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THE TRUTH ABOUT GLUTEN AND ECZEMA
Gluten is a very real problem for people with eczema and allergies. Most people think that you have to be diagnosed with Coeliac Disease to be allergic to or intolerant to gluten. Not so. The majority of people - I would even go so far as to believe, ALL people - with Eczema are intolerant to gluten in varying degrees; even though these people are not clinically diagnosed as Coeliac.
I’ve never been diagnosed as Coeliac even though my doctor knows that I am completely intolerant to Gluten. Fact is that gluten, in the past, has put me through almost all the symptoms that a Coeliac suffers and then some … my eczema symptoms explode into action so intensely it takes everything I have to get through it and recover. You can understand therefore, that these days I don’t go anywhere near gluten.
Intolerance to gluten in the form of wheat and other grains is a very individual thing and tolerance, or lack of it, can be in varying degrees. How much gluten you can tolerate is going to be a learning experience for you and done with trial and error and sometimes by accident. Being aware of the problem and with a little knowledge under your belt should help you work out the severity of your relationship with Gluten.
Gluten Intolerance Symptoms may include all or some:
Iron Deficiency Anaemia and/or other Vitamin & Mineral Deficiencies.
Gastrointestinal Symptoms ie., diarrhoea, constipation, nausea, vomiting, flatulence, cramping, bloating, abdominal pain, and steatorrhea.
Autoimmune Disease (autoimmune conditions commonly occur together).
Weight Loss (although some people may gain weight).
Fatigue, weakness and lethargy.
Easy bruising of the skin
Recurrent mouth ulcers and/or swelling of mouth or tongue.
Skin rashes such as dermatitis herpetiformis
Altered mental alertness and irritability
Bone and joint pains
Failure to thrive in children
Delayed growth or delayed puberty in children
A family history of coeliac disease
FOODS CONTAINING GLUTEN
So, which foods contain gluten you ask? Well I can’t give you a complete list as I'm sure it would be the length of a toilet roll, so let’s keep it simple. There are 4 common grains that contain gluten – Wheat, Rye, Barley & Oats; and a couple of not so common grains, spelt & millet, which contain a moderate amount of gluten.
Almost all highly processed and packaged foods and cosmetics may contain gluten. If you look in your pantry at just about anything on the shelf and check the ingredients list you’ll find wheat or wheat byproducts, therefore the presence of gluten. Wheat is the most widely used of the 4 common grains these days. In the bathroom you’ll find that most shampoos and conditioners contain wheat and wheat byproducts, which will be a problem in the shower when it washes over eczema skin. Many liquid soaps and skin care products contain wheat.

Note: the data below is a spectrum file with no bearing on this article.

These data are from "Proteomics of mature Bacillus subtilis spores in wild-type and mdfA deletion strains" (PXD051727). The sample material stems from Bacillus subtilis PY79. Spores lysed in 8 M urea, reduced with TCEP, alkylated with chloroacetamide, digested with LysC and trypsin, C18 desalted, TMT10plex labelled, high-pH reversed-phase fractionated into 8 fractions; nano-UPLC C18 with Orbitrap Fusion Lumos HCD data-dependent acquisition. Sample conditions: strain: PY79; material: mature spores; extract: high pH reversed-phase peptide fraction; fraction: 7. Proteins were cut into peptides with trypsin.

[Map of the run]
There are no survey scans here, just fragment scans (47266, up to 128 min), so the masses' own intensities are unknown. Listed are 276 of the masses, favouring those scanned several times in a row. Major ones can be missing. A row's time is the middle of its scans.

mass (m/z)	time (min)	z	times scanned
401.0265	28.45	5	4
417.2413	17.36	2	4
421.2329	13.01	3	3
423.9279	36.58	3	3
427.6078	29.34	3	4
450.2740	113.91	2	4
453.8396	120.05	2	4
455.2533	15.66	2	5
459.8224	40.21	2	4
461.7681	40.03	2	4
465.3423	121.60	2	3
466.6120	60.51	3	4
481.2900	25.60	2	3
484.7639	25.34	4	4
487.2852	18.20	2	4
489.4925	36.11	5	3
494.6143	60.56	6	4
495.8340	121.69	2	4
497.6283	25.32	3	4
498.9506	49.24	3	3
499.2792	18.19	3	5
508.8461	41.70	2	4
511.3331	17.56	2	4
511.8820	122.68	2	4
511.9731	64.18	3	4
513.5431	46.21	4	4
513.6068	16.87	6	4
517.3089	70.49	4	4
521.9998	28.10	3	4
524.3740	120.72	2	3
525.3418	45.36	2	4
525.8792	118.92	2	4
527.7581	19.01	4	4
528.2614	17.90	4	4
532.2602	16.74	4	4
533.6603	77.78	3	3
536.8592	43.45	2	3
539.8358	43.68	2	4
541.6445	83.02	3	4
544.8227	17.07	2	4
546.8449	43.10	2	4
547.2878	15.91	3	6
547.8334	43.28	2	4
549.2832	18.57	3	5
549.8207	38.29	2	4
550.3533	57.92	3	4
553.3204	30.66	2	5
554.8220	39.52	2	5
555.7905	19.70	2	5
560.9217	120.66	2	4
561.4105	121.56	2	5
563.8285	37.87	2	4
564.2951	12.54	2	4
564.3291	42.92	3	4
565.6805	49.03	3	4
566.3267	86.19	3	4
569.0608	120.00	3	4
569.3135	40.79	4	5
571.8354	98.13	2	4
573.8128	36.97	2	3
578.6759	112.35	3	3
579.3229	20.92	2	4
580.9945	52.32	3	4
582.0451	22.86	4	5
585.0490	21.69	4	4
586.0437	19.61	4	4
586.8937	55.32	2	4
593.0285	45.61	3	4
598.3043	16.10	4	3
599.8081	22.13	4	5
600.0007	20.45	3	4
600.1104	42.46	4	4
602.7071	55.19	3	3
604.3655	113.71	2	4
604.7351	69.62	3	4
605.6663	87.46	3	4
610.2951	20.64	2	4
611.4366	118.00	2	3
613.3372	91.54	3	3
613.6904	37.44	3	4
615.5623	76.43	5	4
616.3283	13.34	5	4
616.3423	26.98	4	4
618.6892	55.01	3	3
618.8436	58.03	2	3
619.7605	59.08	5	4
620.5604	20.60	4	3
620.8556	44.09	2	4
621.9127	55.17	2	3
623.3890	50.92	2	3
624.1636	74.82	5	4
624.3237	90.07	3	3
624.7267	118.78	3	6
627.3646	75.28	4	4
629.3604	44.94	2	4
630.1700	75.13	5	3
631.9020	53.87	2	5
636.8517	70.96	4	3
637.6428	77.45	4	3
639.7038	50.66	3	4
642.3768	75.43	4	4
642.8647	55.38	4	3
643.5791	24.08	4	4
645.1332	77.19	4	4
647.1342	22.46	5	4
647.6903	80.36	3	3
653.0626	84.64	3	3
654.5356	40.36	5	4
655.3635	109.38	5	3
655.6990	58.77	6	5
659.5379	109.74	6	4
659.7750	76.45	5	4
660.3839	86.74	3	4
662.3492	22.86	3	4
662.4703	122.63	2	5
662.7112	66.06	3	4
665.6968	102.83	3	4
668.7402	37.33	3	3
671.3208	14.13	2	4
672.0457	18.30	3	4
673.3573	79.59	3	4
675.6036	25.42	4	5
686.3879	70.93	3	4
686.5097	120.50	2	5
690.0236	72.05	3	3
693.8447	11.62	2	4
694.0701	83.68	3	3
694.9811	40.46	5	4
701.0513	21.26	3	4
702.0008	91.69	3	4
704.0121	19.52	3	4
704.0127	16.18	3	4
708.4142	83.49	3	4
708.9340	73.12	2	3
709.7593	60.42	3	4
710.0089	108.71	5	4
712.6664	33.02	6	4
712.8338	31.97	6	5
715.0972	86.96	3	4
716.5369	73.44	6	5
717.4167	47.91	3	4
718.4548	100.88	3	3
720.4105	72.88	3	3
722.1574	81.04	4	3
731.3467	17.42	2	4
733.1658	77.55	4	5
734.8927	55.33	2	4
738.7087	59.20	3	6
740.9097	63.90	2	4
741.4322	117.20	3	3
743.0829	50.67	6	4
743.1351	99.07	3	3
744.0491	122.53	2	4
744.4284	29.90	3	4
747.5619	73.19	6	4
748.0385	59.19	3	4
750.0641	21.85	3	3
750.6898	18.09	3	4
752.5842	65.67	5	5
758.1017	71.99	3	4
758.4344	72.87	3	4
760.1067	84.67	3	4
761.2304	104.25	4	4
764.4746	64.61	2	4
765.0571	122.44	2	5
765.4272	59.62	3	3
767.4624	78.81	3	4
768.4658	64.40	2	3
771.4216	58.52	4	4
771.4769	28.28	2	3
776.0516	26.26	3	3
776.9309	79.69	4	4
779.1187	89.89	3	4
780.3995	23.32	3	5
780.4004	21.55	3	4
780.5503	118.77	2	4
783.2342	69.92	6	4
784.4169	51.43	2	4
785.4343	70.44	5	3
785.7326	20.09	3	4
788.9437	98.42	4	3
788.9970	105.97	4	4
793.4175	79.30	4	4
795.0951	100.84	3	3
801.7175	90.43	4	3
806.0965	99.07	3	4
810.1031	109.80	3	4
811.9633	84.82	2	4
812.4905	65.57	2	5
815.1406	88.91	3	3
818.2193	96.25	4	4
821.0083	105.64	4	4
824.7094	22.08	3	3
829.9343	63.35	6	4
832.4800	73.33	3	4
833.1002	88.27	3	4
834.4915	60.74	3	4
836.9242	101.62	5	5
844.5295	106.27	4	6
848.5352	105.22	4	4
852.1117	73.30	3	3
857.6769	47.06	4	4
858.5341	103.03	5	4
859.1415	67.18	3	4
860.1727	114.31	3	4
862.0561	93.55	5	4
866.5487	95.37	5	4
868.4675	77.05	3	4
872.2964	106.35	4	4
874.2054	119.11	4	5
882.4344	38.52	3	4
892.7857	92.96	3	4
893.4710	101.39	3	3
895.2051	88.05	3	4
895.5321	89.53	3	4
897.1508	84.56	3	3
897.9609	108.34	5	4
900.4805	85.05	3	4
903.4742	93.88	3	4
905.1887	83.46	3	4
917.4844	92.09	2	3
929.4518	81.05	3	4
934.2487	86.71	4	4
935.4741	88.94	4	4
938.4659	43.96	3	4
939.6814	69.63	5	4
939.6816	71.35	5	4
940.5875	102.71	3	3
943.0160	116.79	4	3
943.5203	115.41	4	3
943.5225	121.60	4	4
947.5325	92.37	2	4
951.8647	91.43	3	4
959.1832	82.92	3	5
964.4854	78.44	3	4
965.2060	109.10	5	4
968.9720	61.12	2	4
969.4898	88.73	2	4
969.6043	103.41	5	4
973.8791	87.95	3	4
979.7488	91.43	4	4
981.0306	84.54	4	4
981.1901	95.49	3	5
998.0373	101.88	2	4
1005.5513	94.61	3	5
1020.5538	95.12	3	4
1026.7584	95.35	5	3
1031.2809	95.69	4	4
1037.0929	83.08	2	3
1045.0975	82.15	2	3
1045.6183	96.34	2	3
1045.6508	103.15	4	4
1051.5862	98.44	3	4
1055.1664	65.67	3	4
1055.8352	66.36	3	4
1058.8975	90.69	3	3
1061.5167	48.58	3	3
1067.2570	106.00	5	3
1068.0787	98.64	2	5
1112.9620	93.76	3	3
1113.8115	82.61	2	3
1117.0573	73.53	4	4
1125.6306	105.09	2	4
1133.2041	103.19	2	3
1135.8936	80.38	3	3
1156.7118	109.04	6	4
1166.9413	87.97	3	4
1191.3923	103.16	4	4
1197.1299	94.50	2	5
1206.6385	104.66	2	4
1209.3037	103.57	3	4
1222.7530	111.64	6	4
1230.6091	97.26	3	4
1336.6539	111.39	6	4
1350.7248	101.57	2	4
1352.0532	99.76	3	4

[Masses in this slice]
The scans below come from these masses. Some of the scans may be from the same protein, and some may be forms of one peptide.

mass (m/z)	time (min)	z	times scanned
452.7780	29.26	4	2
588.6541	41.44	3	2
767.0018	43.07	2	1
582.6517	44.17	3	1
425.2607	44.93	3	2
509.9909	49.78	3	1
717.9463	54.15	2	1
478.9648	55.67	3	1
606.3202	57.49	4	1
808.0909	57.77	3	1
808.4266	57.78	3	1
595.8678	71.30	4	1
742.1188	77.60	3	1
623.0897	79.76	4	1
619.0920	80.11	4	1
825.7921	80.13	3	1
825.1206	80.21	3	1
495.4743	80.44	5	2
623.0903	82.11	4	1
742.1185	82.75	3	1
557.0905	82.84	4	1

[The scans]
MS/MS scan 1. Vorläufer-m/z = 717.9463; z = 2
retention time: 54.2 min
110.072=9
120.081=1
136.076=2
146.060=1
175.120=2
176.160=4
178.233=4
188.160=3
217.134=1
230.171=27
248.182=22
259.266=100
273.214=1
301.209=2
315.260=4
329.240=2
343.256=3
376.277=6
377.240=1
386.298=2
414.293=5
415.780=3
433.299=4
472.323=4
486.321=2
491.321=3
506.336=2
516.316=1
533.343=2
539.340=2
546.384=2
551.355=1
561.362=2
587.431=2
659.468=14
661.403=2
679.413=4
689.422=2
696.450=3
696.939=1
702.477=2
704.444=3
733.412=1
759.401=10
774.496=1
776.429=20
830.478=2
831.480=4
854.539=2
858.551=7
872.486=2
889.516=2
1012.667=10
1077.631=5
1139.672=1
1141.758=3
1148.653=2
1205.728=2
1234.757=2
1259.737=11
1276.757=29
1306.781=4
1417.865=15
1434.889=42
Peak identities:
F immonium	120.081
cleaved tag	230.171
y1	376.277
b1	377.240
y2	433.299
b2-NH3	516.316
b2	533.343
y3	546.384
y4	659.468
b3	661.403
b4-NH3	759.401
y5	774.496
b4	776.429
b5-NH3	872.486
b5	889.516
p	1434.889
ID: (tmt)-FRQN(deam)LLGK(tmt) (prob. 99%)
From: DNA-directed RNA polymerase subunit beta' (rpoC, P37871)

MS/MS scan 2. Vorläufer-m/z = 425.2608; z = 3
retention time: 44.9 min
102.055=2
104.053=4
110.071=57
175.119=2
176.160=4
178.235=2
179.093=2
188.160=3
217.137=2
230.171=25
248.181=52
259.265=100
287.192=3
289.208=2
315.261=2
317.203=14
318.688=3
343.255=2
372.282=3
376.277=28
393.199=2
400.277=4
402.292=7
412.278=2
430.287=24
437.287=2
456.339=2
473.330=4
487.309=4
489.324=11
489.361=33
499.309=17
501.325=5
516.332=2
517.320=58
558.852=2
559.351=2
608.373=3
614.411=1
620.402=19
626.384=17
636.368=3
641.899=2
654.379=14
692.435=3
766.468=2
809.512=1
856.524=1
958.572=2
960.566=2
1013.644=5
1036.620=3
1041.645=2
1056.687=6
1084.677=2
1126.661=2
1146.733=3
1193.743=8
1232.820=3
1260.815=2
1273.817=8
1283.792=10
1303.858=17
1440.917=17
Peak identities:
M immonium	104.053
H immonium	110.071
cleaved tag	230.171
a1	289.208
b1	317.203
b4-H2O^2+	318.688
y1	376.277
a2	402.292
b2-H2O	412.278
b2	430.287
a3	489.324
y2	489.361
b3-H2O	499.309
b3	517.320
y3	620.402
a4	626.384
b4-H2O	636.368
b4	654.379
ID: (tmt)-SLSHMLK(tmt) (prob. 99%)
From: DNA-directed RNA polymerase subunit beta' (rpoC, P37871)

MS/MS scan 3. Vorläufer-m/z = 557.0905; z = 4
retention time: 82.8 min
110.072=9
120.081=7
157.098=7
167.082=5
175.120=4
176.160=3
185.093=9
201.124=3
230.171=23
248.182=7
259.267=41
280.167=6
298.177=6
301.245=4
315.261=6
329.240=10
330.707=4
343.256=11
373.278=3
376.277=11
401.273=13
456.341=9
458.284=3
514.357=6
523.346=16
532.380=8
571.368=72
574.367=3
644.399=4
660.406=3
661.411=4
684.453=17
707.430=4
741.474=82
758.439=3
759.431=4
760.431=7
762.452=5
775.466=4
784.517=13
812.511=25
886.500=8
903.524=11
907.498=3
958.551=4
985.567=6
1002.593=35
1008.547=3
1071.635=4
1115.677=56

RYE & BARLEY
Not as commonly used as wheat in processed foods but used nonetheless. Always, always check the ingredients labels when buying processed/packaged foods. It may surprise you how regularly these grains are used.
Unfortunately these days most oat crops are grown next to wheat crops and cross pollination occurs which leaves traces of gluten in the oats. Oats are almost always processed alongside wheat, which also leaves traces of gluten. You may as well assume that all oats these days contain gluten unless you are 100% sure the oats are NOT grown next to wheat or NOT processed on the same machinery as wheat. It’s sad because oats are such a fantastically nutritious grain. If you are able to tolerate tiny amounts of gluten then by all means include this queen of grains in your diet.
LESS COMMON GRAINS
It broke my heart when I found out that SPELT is a cousin to wheat and does contain a moderate amount of gluten, because i do like it. If you can tolerate a small amount of gluten, this is another highly nutritious grain that should be included in a whole food diet.
MILLET is an interesting grain. Whilst it does not contain gluten it does contain gliadin, which is a protein, a principal toxic component of wheat gluten. Coeliacs should be wary of this grain. I find I can tolerate Millet on an irregular basis. As with Spelt, if I was to eat Millet every day I’d find that it builds up in my system and then I find my eczema symptoms exacerbated.
Unfortunately CORN or Maize as it is also known can be a problem for some as it is for me. It is becoming known that corn can cause allergic reactions in some. Maize contains Lipid Transfer Protein an indigestible protein that survives cooking. The allergic reaction can cause skin rash, swelling or itching of mucous membranes, diarrhoea, vomiting, asthma and in severe cases, anaphylaxis. It is unclear how common this allergy is in the general population and at this point is understudied.
Including corn in your diet is entirely up to your tolerance of this grain.
SO HERE’S THE GOOD NEWS … THERE ARE MORE RAW FOODS THAT DO NOT CONTAIN GLUTEN than there are that do and these can be included in a diet that is Wheat & Gluten free.
Beans: chickpeas, lentils, red kidney beans, lima beans, soy beans etc.
Vegetables: potato, sweet potato, broccoli, zucchini, carrot, tomato, corn, snow peas, peas, beans, all green leafy vegetables, pumpkin & squash, onions, beetroot, capsicum, chilli, herbs, ginger, garlic.
Quinoa <<click here for a Quirky Tabouli recipe using this Quintessential grain
Amaranth << click here for an Awesome take on Breadcrumbs using this Amazing grain
So if you’re feeling overwhelmed with the news that you should remove gluten from your diet, I hope that this information has eased your mind that you are not going to starve and that it is possible to have a tasty diet free from gluten with loads of variety and nutrition toboot.